Morning call: pick of the comment

The ten must-read pieces from this morning's newspapers

1. No room at the inn? We can still be hospitable (Times)

John Sentamu, archbishop of York, compares the plight of destitute asylum seekers to Mary and Joseph, and urges compassion and hospitality.

2. How the noughties were a hinge of history (Financial Times)

Martin Wolf looks back on a decade of Western decline.

3. An optimism that has drained away (Independent)

Hamish McRae looks to the decade ahead, arguing that 10 years from now, the West will no longer call the shots.

4. University funding: Shape of cuts to come (Guardian)

The Guardian editorial spells out the potential consequences of the 6.6 per cent university cuts, and says that this points the way to a series of major cuts to come.

5. Mandelson's cuts follow years of futile expansion (Times)

Meanwhile, at the Times, Ross Clark argues that Labour has got the universities it deserves after a decade of misguided policy.

6. No time for thought (Daily Telegraph)

Fast-track degree courses will turn the clock back 20 years, and result in a two-tier education system.

7. Apprenticeships alone won't give hope to a lost generation (Independent)

While apprenticeships are a good step in tackling youth unemployment, says Anna Fazackerley, there is no point spending money and effort when they are not useful to the employer.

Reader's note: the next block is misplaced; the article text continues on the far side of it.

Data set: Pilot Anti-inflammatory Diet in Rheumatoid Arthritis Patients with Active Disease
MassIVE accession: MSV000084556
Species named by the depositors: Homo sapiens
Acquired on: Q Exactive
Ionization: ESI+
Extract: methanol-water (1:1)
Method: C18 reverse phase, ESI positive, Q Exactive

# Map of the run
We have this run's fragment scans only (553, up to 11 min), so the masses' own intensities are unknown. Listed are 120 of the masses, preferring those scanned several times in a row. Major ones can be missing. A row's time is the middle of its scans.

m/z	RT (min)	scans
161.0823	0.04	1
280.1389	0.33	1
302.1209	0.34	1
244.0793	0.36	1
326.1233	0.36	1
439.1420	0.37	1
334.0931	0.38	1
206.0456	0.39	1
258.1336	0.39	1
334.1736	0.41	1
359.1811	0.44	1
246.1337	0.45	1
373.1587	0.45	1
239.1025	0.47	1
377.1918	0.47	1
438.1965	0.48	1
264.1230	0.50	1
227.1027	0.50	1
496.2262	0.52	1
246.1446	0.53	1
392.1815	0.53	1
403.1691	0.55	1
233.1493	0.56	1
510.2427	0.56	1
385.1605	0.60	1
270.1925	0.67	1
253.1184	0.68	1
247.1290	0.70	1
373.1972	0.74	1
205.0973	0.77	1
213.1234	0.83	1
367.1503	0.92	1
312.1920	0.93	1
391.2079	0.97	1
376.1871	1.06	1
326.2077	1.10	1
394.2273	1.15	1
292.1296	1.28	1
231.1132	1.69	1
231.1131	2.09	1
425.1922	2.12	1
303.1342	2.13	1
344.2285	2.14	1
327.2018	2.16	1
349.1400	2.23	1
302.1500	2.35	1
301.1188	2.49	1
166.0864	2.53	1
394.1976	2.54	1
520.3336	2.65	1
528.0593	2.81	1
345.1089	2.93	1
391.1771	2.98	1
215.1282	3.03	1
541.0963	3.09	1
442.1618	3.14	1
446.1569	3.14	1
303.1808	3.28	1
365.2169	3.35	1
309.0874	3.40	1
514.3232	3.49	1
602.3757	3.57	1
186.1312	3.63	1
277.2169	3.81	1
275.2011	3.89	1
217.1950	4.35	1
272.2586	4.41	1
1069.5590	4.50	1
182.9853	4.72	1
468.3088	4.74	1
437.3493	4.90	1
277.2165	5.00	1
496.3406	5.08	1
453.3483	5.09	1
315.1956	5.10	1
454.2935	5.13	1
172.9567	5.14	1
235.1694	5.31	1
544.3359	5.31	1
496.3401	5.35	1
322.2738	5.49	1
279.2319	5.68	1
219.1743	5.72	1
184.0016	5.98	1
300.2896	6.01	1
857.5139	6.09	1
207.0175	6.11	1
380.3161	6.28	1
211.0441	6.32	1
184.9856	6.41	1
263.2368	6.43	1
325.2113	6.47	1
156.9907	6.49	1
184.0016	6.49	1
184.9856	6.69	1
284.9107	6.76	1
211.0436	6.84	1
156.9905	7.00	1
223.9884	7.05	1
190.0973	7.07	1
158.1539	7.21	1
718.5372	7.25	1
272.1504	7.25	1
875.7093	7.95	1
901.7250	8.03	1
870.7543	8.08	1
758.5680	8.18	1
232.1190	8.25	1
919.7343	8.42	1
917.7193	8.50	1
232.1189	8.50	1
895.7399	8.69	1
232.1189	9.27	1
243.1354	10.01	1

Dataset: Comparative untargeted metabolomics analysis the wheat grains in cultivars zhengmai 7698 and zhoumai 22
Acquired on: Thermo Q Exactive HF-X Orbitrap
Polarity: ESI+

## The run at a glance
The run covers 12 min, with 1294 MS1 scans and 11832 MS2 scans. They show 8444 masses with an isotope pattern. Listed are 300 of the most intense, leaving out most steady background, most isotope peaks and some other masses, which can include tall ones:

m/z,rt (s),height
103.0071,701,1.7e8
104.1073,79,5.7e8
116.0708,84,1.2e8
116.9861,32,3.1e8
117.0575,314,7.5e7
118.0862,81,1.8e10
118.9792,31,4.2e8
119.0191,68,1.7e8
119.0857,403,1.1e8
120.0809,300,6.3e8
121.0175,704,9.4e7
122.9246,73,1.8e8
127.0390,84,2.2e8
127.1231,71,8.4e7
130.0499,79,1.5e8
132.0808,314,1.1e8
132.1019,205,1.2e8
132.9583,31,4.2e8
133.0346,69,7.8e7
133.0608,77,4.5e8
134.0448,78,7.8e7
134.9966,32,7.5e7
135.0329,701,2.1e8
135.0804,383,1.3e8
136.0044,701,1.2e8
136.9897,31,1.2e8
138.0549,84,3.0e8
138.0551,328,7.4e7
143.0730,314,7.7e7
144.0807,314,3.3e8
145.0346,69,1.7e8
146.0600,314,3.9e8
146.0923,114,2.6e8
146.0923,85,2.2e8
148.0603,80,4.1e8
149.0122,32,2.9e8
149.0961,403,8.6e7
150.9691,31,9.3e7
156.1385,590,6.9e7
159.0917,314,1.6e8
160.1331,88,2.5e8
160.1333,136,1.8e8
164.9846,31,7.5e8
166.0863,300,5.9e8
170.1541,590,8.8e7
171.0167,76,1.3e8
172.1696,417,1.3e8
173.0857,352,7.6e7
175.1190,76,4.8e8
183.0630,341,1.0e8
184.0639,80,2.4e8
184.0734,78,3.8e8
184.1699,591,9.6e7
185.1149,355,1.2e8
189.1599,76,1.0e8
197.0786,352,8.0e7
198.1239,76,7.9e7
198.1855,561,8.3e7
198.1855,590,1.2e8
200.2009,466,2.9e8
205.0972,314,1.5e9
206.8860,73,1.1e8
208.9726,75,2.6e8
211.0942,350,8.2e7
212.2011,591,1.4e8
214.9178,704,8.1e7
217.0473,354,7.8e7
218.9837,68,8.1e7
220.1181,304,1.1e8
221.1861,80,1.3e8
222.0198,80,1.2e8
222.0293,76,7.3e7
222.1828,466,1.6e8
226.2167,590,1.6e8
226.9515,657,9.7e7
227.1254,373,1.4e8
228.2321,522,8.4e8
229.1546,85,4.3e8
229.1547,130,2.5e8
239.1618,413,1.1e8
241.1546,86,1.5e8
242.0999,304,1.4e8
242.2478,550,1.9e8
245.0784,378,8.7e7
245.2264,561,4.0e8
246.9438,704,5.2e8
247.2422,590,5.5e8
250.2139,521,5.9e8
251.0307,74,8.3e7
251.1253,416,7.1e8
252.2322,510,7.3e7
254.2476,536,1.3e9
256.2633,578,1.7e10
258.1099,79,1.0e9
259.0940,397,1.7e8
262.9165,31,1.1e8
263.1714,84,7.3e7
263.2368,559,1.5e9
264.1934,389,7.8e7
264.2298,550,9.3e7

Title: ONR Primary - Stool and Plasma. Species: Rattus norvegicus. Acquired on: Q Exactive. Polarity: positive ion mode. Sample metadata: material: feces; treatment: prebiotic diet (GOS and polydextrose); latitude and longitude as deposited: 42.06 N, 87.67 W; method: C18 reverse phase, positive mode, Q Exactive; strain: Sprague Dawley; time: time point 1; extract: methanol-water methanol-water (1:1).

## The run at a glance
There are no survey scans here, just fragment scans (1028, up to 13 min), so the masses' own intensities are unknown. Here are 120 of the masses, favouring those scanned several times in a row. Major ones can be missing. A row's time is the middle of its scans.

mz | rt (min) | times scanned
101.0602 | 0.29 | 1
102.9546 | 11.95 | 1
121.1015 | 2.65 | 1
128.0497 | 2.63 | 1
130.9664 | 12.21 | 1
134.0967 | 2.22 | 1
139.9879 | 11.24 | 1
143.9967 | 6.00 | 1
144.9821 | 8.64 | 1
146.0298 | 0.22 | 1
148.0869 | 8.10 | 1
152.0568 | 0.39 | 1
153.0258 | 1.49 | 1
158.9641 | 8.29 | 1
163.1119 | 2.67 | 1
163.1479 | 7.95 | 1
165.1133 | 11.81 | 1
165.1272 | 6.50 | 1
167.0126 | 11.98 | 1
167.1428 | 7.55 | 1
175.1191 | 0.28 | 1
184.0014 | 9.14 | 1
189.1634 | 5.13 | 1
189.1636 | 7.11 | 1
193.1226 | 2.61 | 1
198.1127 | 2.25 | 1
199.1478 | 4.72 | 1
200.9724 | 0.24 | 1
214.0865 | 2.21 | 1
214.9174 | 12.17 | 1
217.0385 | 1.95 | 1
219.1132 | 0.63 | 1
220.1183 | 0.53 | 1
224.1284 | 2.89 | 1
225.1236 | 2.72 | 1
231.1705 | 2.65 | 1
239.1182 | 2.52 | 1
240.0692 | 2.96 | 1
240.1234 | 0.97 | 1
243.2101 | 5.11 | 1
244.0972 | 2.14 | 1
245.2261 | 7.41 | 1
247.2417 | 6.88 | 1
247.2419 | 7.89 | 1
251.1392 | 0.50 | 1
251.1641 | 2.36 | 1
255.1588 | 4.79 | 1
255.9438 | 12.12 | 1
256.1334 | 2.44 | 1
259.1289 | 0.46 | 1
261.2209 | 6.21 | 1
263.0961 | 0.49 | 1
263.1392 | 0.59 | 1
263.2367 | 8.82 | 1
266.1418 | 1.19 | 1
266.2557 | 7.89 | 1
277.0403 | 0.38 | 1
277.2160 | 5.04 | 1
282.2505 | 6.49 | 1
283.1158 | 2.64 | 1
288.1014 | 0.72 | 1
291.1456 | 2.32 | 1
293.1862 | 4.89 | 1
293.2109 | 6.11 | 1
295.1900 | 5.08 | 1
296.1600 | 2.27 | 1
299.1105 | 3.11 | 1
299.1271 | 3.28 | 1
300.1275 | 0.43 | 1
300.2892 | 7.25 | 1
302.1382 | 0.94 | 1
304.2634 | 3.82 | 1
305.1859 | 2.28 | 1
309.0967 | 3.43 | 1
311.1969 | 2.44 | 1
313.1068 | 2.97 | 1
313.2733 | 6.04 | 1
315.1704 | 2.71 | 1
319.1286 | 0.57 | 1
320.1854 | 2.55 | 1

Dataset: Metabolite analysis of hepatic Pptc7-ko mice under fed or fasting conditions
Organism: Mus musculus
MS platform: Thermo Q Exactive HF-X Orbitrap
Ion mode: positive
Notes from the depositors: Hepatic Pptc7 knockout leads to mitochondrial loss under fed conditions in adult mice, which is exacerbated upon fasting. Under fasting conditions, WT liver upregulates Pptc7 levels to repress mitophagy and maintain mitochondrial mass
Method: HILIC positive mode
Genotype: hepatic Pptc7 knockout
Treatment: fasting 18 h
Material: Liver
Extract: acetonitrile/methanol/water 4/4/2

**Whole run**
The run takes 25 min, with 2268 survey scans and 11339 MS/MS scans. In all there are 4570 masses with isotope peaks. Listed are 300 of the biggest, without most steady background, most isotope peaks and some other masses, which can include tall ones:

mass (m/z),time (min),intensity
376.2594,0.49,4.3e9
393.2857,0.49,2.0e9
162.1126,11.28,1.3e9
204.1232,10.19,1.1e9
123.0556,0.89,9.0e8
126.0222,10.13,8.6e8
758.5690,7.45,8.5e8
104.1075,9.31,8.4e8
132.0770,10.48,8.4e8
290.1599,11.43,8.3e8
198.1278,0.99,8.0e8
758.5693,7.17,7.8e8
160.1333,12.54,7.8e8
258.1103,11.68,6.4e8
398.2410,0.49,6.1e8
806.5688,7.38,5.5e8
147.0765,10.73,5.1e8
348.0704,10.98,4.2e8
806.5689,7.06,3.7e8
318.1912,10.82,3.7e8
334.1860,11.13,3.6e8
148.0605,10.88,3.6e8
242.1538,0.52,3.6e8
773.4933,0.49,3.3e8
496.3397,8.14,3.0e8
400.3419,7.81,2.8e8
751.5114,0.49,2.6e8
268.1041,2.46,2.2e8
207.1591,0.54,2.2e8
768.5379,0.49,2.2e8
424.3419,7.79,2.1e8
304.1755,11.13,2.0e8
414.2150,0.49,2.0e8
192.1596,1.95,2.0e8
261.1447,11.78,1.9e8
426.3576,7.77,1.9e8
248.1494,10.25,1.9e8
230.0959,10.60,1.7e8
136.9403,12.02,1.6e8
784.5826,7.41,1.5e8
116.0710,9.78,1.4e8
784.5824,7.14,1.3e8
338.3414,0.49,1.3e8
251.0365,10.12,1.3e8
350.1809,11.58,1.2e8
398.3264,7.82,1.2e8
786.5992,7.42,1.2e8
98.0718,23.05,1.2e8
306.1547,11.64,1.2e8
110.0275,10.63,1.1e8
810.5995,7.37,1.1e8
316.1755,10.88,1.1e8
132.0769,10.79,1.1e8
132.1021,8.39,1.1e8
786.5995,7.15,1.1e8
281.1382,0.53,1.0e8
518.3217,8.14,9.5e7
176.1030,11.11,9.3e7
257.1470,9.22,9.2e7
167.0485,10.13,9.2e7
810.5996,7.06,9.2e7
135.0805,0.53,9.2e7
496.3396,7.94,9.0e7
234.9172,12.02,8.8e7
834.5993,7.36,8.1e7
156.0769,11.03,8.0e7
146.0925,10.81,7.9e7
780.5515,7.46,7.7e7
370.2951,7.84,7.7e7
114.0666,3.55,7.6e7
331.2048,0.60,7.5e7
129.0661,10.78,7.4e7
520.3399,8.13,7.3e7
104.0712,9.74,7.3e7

8. Dark matter holds the key to the universe (Guardian)

We've moved a step closer to understanding the nature of dark matter, writes Paul Davies, and thus transforming our knowledge of the cosmos itself.

9. The Neglected War (Times)

The Times leading article draws attention to Mexico's war on drugs, where celebration has quickly turned to tragedy.

10. Here are a few predictions to keep you going until new year (Independent)

Finally, Steve Richards leaves us with some political predictions for 2010.

 

Follow the New Statesman team on Twitter

 

New Statesman
Show Hide image

Quiz: Can you identify fake news?

The furore around "fake" news shows no sign of abating. Can you spot what's real and what's not?

Hillary Clinton has spoken out today to warn about the fake news epidemic sweeping the world. Clinton went as far as to say that "lives are at risk" from fake news, the day after Pope Francis compared reading fake news to eating poop. (Side note: with real news like that, who needs the fake stuff?)

The sweeping distrust in fake news has caused some confusion, however, as many are unsure about how to actually tell the reals and the fakes apart. Short from seeing whether the logo will scratch off and asking the man from the market where he got it from, how can you really identify fake news? Take our test to see whether you have all the answers.

 

 

In all seriousness, many claim that identifying fake news is a simple matter of checking the source and disbelieving anything "too good to be true". Unfortunately, however, fake news outlets post real stories too, and real news outlets often slip up and publish the fakes. Use fact-checking websites like Snopes to really get to the bottom of a story, and always do a quick Google before you share anything. 

Amelia Tait is a technology and digital culture writer at the New Statesman.